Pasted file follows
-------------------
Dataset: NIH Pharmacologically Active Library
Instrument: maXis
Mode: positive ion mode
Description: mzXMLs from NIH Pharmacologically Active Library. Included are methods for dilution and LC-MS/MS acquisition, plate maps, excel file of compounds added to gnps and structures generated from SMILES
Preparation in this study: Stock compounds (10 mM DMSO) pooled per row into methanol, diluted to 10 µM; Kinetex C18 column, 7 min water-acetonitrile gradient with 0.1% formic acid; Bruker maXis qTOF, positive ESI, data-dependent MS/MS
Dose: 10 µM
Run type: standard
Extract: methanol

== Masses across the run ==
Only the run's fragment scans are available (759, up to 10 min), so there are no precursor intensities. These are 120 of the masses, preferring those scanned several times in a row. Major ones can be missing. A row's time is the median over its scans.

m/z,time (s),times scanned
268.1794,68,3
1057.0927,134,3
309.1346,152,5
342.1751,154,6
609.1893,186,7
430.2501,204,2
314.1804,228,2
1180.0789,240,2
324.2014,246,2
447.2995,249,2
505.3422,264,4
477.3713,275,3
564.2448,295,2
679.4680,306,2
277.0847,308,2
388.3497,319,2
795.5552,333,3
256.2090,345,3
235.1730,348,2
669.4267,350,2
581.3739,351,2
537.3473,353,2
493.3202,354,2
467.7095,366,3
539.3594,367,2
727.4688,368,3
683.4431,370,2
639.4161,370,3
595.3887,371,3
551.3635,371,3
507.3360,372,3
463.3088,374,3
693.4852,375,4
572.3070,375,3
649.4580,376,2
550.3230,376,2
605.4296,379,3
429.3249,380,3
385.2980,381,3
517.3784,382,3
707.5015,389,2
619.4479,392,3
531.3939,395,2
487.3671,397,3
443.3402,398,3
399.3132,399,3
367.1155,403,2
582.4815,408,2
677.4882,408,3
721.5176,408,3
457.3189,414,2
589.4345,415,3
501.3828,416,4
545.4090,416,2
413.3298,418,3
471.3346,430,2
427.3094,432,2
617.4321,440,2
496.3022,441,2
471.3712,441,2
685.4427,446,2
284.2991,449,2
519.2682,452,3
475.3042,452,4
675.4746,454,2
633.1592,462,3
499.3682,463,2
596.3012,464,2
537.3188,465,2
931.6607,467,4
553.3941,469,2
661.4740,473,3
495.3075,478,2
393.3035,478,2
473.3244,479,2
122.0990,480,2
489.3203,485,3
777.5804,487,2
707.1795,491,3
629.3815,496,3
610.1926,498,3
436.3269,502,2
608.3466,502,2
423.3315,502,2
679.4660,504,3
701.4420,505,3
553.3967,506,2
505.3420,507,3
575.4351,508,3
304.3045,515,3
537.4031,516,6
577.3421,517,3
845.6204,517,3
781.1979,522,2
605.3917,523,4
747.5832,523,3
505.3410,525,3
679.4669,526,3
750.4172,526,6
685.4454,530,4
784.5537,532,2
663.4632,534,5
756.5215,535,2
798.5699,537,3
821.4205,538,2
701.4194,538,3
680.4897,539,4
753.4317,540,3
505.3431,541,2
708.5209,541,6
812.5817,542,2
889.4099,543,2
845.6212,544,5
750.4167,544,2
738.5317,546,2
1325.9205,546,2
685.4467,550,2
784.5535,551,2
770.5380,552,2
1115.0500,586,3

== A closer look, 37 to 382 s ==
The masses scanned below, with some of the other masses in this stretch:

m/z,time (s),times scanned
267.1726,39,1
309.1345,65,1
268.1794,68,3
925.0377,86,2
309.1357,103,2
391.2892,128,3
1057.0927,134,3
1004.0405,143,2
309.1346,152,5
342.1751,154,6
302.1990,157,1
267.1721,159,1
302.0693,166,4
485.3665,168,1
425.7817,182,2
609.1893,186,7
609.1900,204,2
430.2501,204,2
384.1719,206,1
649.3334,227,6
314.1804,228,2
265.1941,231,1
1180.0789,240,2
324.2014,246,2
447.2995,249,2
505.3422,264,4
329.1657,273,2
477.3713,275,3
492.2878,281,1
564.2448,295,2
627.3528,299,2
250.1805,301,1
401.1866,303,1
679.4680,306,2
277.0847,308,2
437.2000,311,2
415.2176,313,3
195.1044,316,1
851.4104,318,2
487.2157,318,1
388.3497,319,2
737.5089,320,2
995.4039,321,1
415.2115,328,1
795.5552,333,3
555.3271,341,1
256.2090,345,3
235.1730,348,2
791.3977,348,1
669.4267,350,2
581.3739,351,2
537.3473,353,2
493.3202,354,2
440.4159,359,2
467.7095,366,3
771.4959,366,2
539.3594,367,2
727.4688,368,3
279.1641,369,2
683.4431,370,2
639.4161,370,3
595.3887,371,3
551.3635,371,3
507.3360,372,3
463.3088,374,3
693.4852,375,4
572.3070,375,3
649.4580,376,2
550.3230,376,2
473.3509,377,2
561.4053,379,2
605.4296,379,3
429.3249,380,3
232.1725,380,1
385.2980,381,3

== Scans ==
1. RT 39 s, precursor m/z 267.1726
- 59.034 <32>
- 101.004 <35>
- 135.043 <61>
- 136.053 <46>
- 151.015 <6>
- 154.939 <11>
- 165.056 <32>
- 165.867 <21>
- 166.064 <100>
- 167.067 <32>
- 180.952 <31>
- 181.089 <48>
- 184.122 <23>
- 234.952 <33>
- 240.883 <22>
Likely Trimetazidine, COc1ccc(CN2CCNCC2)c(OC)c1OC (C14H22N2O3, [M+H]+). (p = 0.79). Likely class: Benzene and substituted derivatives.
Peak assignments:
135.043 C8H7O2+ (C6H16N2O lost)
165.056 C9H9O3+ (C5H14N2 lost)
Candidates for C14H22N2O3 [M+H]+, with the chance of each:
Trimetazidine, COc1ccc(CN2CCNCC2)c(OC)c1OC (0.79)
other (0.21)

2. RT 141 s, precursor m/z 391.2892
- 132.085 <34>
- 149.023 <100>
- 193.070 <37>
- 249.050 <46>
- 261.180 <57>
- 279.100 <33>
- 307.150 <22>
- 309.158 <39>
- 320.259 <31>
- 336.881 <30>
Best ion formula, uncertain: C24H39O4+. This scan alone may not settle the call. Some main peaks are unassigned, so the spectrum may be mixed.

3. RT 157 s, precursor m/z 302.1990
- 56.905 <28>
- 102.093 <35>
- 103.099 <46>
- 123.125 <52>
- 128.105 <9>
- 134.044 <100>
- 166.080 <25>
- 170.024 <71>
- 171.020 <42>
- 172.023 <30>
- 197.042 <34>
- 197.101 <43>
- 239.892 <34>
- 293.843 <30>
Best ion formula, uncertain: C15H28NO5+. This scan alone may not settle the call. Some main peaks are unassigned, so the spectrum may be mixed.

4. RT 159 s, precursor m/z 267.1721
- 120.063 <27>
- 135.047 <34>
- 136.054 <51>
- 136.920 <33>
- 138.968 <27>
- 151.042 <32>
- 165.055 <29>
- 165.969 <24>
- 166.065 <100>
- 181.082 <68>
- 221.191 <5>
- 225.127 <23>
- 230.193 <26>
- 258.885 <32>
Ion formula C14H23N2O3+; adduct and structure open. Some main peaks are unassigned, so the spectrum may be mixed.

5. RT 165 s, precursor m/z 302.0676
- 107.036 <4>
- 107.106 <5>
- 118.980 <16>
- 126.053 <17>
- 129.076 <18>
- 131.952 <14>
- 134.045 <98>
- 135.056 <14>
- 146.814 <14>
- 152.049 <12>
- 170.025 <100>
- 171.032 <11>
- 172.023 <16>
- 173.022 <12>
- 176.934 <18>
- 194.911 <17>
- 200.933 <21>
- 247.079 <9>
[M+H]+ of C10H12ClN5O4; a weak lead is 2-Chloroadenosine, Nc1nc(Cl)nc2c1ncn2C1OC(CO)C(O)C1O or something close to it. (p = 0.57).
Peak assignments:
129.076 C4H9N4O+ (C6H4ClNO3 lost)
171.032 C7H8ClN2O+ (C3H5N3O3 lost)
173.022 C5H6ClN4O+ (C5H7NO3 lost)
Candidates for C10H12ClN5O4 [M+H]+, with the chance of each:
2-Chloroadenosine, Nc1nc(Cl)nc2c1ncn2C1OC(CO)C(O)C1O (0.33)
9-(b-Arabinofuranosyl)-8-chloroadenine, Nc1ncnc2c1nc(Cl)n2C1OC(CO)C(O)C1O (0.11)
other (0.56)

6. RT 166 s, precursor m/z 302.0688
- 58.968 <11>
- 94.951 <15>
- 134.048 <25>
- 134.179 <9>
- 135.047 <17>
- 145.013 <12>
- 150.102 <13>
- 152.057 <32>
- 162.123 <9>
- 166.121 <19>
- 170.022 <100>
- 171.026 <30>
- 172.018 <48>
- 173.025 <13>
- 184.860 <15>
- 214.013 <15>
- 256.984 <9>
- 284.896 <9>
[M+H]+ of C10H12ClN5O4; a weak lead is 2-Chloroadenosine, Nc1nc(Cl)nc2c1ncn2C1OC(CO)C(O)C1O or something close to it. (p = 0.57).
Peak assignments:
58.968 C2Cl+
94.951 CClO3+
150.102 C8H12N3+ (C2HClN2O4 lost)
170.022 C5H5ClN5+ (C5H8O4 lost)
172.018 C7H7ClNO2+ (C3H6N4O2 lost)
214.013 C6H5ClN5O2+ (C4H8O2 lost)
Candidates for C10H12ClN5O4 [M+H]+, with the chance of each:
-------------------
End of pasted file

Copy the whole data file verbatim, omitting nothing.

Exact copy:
Dataset: NIH Pharmacologically Active Library
Instrument: maXis
Mode: positive ion mode
Description: mzXMLs from NIH Pharmacologically Active Library. Included are methods for dilution and LC-MS/MS acquisition, plate maps, excel file of compounds added to gnps and structures generated from SMILES
Preparation in this study: Stock compounds (10 mM DMSO) pooled per row into methanol, diluted to 10 µM; Kinetex C18 column, 7 min water-acetonitrile gradient with 0.1% formic acid; Bruker maXis qTOF, positive ESI, data-dependent MS/MS
Dose: 10 µM
Run type: standard
Extract: methanol

== Masses across the run ==
Only the run's fragment scans are available (759, up to 10 min), so there are no precursor intensities. These are 120 of the masses, preferring those scanned several times in a row. Major ones can be missing. A row's time is the median over its scans.

m/z,time (s),times scanned
268.1794,68,3
1057.0927,134,3
309.1346,152,5
342.1751,154,6
609.1893,186,7
430.2501,204,2
314.1804,228,2
1180.0789,240,2
324.2014,246,2
447.2995,249,2
505.3422,264,4
477.3713,275,3
564.2448,295,2
679.4680,306,2
277.0847,308,2
388.3497,319,2
795.5552,333,3
256.2090,345,3
235.1730,348,2
669.4267,350,2
581.3739,351,2
537.3473,353,2
493.3202,354,2
467.7095,366,3
539.3594,367,2
727.4688,368,3
683.4431,370,2
639.4161,370,3
595.3887,371,3
551.3635,371,3
507.3360,372,3
463.3088,374,3
693.4852,375,4
572.3070,375,3
649.4580,376,2
550.3230,376,2
605.4296,379,3
429.3249,380,3
385.2980,381,3
517.3784,382,3
707.5015,389,2
619.4479,392,3
531.3939,395,2
487.3671,397,3
443.3402,398,3
399.3132,399,3
367.1155,403,2
582.4815,408,2
677.4882,408,3
721.5176,408,3
457.3189,414,2
589.4345,415,3
501.3828,416,4
545.4090,416,2
413.3298,418,3
471.3346,430,2
427.3094,432,2
617.4321,440,2
496.3022,441,2
471.3712,441,2
685.4427,446,2
284.2991,449,2
519.2682,452,3
475.3042,452,4
675.4746,454,2
633.1592,462,3
499.3682,463,2
596.3012,464,2
537.3188,465,2
931.6607,467,4
553.3941,469,2
661.4740,473,3
495.3075,478,2
393.3035,478,2
473.3244,479,2
122.0990,480,2
489.3203,485,3
777.5804,487,2
707.1795,491,3
629.3815,496,3
610.1926,498,3
436.3269,502,2
608.3466,502,2
423.3315,502,2
679.4660,504,3
701.4420,505,3
553.3967,506,2
505.3420,507,3
575.4351,508,3
304.3045,515,3
537.4031,516,6
577.3421,517,3
845.6204,517,3
781.1979,522,2
605.3917,523,4
747.5832,523,3
505.3410,525,3
679.4669,526,3
750.4172,526,6
685.4454,530,4
784.5537,532,2
663.4632,534,5
756.5215,535,2
798.5699,537,3
821.4205,538,2
701.4194,538,3
680.4897,539,4
753.4317,540,3
505.3431,541,2
708.5209,541,6
812.5817,542,2
889.4099,543,2
845.6212,544,5
750.4167,544,2
738.5317,546,2
1325.9205,546,2
685.4467,550,2
784.5535,551,2
770.5380,552,2
1115.0500,586,3

== A closer look, 37 to 382 s ==
The masses scanned below, with some of the other masses in this stretch:

m/z,time (s),times scanned
267.1726,39,1
309.1345,65,1
268.1794,68,3
925.0377,86,2
309.1357,103,2
391.2892,128,3
1057.0927,134,3
1004.0405,143,2
309.1346,152,5
342.1751,154,6
302.1990,157,1
267.1721,159,1
302.0693,166,4
485.3665,168,1
425.7817,182,2
609.1893,186,7
609.1900,204,2
430.2501,204,2
384.1719,206,1
649.3334,227,6
314.1804,228,2
265.1941,231,1
1180.0789,240,2
324.2014,246,2
447.2995,249,2
505.3422,264,4
329.1657,273,2
477.3713,275,3
492.2878,281,1
564.2448,295,2
627.3528,299,2
250.1805,301,1
401.1866,303,1
679.4680,306,2
277.0847,308,2
437.2000,311,2
415.2176,313,3
195.1044,316,1
851.4104,318,2
487.2157,318,1
388.3497,319,2
737.5089,320,2
995.4039,321,1
415.2115,328,1
795.5552,333,3
555.3271,341,1
256.2090,345,3
235.1730,348,2
791.3977,348,1
669.4267,350,2
581.3739,351,2
537.3473,353,2
493.3202,354,2
440.4159,359,2
467.7095,366,3
771.4959,366,2
539.3594,367,2
727.4688,368,3
279.1641,369,2
683.4431,370,2
639.4161,370,3
595.3887,371,3
551.3635,371,3
507.3360,372,3
463.3088,374,3
693.4852,375,4
572.3070,375,3
649.4580,376,2
550.3230,376,2
473.3509,377,2
561.4053,379,2
605.4296,379,3
429.3249,380,3
232.1725,380,1
385.2980,381,3

== Scans ==
1. RT 39 s, precursor m/z 267.1726
- 59.034 <32>
- 101.004 <35>
- 135.043 <61>
- 136.053 <46>
- 151.015 <6>
- 154.939 <11>
- 165.056 <32>
- 165.867 <21>
- 166.064 <100>
- 167.067 <32>
- 180.952 <31>
- 181.089 <48>
- 184.122 <23>
- 234.952 <33>
- 240.883 <22>
Likely Trimetazidine, COc1ccc(CN2CCNCC2)c(OC)c1OC (C14H22N2O3, [M+H]+). (p = 0.79). Likely class: Benzene and substituted derivatives.
Peak assignments:
135.043 C8H7O2+ (C6H16N2O lost)
165.056 C9H9O3+ (C5H14N2 lost)
Candidates for C14H22N2O3 [M+H]+, with the chance of each:
Trimetazidine, COc1ccc(CN2CCNCC2)c(OC)c1OC (0.79)
other (0.21)

2. RT 141 s, precursor m/z 391.2892
- 132.085 <34>
- 149.023 <100>
- 193.070 <37>
- 249.050 <46>
- 261.180 <57>
- 279.100 <33>
- 307.150 <22>
- 309.158 <39>
- 320.259 <31>
- 336.881 <30>
Best ion formula, uncertain: C24H39O4+. This scan alone may not settle the call. Some main peaks are unassigned, so the spectrum may be mixed.

3. RT 157 s, precursor m/z 302.1990
- 56.905 <28>
- 102.093 <35>
- 103.099 <46>
- 123.125 <52>
- 128.105 <9>
- 134.044 <100>
- 166.080 <25>
- 170.024 <71>
- 171.020 <42>
- 172.023 <30>
- 197.042 <34>
- 197.101 <43>
- 239.892 <34>
- 293.843 <30>
Best ion formula, uncertain: C15H28NO5+. This scan alone may not settle the call. Some main peaks are unassigned, so the spectrum may be mixed.

4. RT 159 s, precursor m/z 267.1721
- 120.063 <27>
- 135.047 <34>
- 136.054 <51>
- 136.920 <33>
- 138.968 <27>
- 151.042 <32>
- 165.055 <29>
- 165.969 <24>
- 166.065 <100>
- 181.082 <68>
- 221.191 <5>
- 225.127 <23>
- 230.193 <26>
- 258.885 <32>
Ion formula C14H23N2O3+; adduct and structure open. Some main peaks are unassigned, so the spectrum may be mixed.

5. RT 165 s, precursor m/z 302.0676
- 107.036 <4>
- 107.106 <5>
- 118.980 <16>
- 126.053 <17>
- 129.076 <18>
- 131.952 <14>
- 134.045 <98>
- 135.056 <14>
- 146.814 <14>
- 152.049 <12>
- 170.025 <100>
- 171.032 <11>
- 172.023 <16>
- 173.022 <12>
- 176.934 <18>
- 194.911 <17>
- 200.933 <21>
- 247.079 <9>
[M+H]+ of C10H12ClN5O4; a weak lead is 2-Chloroadenosine, Nc1nc(Cl)nc2c1ncn2C1OC(CO)C(O)C1O or something close to it. (p = 0.57).
Peak assignments:
129.076 C4H9N4O+ (C6H4ClNO3 lost)
171.032 C7H8ClN2O+ (C3H5N3O3 lost)
173.022 C5H6ClN4O+ (C5H7NO3 lost)
Candidates for C10H12ClN5O4 [M+H]+, with the chance of each:
2-Chloroadenosine, Nc1nc(Cl)nc2c1ncn2C1OC(CO)C(O)C1O (0.33)
9-(b-Arabinofuranosyl)-8-chloroadenine, Nc1ncnc2c1nc(Cl)n2C1OC(CO)C(O)C1O (0.11)
other (0.56)

6. RT 166 s, precursor m/z 302.0688
- 58.968 <11>
- 94.951 <15>
- 134.048 <25>
- 134.179 <9>
- 135.047 <17>
- 145.013 <12>
- 150.102 <13>
- 152.057 <32>
- 162.123 <9>
- 166.121 <19>
- 170.022 <100>
- 171.026 <30>
- 172.018 <48>
- 173.025 <13>
- 184.860 <15>
- 214.013 <15>
- 256.984 <9>
- 284.896 <9>
[M+H]+ of C10H12ClN5O4; a weak lead is 2-Chloroadenosine, Nc1nc(Cl)nc2c1ncn2C1OC(CO)C(O)C1O or something close to it. (p = 0.57).
Peak assignments:
58.968 C2Cl+
94.951 CClO3+
150.102 C8H12N3+ (C2HClN2O4 lost)
170.022 C5H5ClN5+ (C5H8O4 lost)
172.018 C7H7ClNO2+ (C3H6N4O2 lost)
214.013 C6H5ClN5O2+ (C4H8O2 lost)
Candidates for C10H12ClN5O4 [M+H]+, with the chance of each: